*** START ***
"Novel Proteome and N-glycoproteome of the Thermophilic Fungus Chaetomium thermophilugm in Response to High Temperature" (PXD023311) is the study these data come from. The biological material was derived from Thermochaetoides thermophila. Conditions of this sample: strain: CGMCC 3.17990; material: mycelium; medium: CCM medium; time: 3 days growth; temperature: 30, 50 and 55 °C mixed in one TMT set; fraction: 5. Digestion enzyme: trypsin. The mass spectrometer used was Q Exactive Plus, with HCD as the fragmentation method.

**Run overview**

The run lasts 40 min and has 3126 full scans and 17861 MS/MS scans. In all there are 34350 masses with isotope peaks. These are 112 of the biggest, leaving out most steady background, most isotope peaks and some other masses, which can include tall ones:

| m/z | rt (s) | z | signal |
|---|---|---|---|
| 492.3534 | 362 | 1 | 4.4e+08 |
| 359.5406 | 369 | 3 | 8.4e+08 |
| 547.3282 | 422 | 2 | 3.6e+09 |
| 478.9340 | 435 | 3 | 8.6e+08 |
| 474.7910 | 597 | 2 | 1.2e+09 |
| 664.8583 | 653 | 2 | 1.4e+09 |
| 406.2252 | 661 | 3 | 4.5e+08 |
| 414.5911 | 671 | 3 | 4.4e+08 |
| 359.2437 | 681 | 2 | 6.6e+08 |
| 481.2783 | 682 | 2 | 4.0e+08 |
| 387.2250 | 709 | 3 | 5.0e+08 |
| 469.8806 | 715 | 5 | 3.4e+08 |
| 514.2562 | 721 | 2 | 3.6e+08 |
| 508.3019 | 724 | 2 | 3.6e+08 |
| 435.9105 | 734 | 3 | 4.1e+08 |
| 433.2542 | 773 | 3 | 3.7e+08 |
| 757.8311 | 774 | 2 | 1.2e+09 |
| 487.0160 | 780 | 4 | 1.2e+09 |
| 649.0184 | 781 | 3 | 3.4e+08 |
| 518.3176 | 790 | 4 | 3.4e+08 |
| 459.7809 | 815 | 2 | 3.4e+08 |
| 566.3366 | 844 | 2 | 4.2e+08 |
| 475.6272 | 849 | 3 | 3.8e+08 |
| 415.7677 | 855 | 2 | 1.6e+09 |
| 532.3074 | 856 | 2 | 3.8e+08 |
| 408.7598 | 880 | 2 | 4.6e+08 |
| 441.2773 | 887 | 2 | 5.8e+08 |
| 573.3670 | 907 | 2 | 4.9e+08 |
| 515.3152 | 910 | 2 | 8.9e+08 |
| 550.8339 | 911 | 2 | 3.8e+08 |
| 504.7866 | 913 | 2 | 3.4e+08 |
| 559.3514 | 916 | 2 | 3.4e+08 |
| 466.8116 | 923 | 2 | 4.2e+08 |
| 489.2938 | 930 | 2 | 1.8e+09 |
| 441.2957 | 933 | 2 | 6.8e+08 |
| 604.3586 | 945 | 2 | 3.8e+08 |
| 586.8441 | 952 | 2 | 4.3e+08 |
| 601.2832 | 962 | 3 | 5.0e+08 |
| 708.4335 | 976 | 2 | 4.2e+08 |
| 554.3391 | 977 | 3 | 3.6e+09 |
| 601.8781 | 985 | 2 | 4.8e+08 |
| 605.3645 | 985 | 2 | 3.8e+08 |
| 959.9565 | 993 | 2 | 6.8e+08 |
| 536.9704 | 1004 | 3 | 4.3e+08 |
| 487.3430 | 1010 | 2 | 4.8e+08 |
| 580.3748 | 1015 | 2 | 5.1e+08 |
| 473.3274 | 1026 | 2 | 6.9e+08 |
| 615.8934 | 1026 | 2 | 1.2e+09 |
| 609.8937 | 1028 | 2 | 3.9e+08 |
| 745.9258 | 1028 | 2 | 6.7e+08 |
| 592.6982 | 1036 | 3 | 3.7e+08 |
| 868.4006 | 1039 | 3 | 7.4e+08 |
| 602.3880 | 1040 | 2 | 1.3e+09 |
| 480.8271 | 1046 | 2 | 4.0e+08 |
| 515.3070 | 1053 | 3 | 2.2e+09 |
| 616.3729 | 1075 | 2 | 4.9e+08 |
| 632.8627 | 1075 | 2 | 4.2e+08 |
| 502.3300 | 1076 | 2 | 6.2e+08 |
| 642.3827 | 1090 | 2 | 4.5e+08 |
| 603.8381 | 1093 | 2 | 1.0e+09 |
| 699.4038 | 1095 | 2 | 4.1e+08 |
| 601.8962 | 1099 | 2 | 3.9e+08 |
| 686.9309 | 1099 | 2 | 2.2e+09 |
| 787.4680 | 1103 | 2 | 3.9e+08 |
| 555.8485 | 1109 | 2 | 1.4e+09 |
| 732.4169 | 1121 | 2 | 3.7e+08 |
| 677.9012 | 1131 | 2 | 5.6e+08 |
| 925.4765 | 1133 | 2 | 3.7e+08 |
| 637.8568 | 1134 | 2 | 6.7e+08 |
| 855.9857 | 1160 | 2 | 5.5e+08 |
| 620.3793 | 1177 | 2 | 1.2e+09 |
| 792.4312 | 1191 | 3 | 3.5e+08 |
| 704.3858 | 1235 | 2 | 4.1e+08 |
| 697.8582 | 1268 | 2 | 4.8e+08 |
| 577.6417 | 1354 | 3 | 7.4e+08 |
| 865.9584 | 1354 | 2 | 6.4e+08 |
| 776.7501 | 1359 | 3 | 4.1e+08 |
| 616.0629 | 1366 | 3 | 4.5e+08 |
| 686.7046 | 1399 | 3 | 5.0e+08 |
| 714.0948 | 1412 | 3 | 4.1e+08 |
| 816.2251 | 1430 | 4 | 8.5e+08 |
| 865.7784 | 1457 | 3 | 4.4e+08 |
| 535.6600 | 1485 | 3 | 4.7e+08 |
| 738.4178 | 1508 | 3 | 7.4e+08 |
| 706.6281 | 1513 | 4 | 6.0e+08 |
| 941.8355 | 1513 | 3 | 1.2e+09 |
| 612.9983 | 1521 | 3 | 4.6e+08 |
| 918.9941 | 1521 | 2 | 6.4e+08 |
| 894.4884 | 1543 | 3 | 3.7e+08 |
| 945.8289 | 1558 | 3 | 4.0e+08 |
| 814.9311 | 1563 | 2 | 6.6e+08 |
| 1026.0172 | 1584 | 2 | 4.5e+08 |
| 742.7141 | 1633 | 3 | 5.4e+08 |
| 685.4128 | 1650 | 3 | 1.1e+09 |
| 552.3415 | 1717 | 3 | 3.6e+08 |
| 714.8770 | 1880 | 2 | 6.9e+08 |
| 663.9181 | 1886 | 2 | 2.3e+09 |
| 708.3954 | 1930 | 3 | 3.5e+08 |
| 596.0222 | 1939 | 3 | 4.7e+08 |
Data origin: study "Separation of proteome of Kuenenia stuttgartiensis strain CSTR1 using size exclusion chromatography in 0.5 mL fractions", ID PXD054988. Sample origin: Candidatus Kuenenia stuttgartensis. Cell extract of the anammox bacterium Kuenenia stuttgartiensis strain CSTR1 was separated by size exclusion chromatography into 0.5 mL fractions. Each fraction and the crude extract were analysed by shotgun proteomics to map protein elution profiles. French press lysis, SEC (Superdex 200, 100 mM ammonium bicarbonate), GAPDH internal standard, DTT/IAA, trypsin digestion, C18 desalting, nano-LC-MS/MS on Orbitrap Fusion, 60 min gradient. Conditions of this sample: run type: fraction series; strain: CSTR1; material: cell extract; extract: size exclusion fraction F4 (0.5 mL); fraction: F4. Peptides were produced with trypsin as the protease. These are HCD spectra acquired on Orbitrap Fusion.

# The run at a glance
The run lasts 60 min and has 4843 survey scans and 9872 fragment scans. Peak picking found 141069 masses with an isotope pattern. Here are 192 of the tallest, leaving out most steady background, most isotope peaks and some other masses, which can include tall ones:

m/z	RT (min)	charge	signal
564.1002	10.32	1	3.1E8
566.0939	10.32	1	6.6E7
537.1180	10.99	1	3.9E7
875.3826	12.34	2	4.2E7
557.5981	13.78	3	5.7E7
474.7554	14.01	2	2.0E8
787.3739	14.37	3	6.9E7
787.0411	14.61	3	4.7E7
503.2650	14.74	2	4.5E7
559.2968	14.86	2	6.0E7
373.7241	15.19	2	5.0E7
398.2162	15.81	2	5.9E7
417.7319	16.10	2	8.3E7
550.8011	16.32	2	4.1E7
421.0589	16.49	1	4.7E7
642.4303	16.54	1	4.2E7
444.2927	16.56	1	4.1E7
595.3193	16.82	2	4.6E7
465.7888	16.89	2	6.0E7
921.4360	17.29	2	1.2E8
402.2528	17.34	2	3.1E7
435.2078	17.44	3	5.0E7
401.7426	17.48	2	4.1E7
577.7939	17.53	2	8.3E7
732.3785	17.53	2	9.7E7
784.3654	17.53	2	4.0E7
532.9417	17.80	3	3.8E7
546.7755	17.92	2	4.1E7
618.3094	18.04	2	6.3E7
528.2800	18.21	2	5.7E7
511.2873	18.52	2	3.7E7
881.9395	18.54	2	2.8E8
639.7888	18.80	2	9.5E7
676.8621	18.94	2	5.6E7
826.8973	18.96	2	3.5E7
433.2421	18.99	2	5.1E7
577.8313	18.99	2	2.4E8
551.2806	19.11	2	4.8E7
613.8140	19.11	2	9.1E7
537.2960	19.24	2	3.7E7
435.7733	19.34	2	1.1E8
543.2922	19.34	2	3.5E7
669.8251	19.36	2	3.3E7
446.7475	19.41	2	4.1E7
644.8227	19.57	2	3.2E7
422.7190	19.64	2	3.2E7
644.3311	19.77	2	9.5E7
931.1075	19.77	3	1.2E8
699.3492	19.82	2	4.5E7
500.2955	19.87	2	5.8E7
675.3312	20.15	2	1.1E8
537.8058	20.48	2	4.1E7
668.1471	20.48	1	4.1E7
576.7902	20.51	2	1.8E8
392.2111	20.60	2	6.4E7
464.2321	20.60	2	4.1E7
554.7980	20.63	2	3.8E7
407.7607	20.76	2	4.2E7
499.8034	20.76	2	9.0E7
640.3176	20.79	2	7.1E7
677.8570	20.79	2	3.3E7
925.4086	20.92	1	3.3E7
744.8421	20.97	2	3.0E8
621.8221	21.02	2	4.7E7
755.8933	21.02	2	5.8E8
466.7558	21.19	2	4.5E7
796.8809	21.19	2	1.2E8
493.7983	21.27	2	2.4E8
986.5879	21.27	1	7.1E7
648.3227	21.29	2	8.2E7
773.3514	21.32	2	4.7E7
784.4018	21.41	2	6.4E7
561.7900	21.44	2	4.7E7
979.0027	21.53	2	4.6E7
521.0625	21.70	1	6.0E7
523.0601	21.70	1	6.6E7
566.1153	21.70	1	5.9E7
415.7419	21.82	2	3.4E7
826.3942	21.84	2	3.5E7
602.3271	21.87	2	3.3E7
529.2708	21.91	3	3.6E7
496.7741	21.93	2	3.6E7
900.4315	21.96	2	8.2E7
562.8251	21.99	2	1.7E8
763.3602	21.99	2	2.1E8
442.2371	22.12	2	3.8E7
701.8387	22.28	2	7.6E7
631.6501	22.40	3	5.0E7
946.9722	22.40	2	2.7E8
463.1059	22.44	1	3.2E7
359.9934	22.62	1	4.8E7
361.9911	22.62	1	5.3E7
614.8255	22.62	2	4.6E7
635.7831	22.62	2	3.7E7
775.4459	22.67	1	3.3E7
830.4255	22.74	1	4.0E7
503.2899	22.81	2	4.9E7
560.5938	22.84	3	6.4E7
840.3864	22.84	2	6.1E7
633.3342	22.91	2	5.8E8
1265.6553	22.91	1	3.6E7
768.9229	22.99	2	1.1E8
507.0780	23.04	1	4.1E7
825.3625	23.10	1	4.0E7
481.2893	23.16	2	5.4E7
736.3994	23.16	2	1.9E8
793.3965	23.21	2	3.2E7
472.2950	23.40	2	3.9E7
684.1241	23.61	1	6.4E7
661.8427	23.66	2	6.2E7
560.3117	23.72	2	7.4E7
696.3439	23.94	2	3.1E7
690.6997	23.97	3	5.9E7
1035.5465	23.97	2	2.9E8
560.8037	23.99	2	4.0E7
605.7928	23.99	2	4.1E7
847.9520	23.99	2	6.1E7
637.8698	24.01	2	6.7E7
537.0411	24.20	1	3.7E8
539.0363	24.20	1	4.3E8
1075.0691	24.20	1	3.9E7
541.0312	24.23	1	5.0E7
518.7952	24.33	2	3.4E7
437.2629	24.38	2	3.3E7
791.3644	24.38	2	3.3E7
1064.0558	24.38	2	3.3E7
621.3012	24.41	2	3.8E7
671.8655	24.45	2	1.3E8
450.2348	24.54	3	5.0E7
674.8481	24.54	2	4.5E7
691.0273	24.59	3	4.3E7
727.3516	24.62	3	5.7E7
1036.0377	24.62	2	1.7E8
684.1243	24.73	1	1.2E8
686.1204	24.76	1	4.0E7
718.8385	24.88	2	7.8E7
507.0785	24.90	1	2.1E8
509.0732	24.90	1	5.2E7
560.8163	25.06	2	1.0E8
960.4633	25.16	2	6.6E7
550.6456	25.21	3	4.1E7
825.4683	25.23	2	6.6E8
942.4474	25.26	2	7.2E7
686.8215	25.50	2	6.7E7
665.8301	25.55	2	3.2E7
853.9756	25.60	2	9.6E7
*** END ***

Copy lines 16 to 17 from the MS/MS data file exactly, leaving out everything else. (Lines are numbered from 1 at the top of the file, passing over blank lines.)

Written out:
| 387.2250 | 709 | 3 | 5.0e+08 |
| 469.8806 | 715 | 5 | 3.4e+08 |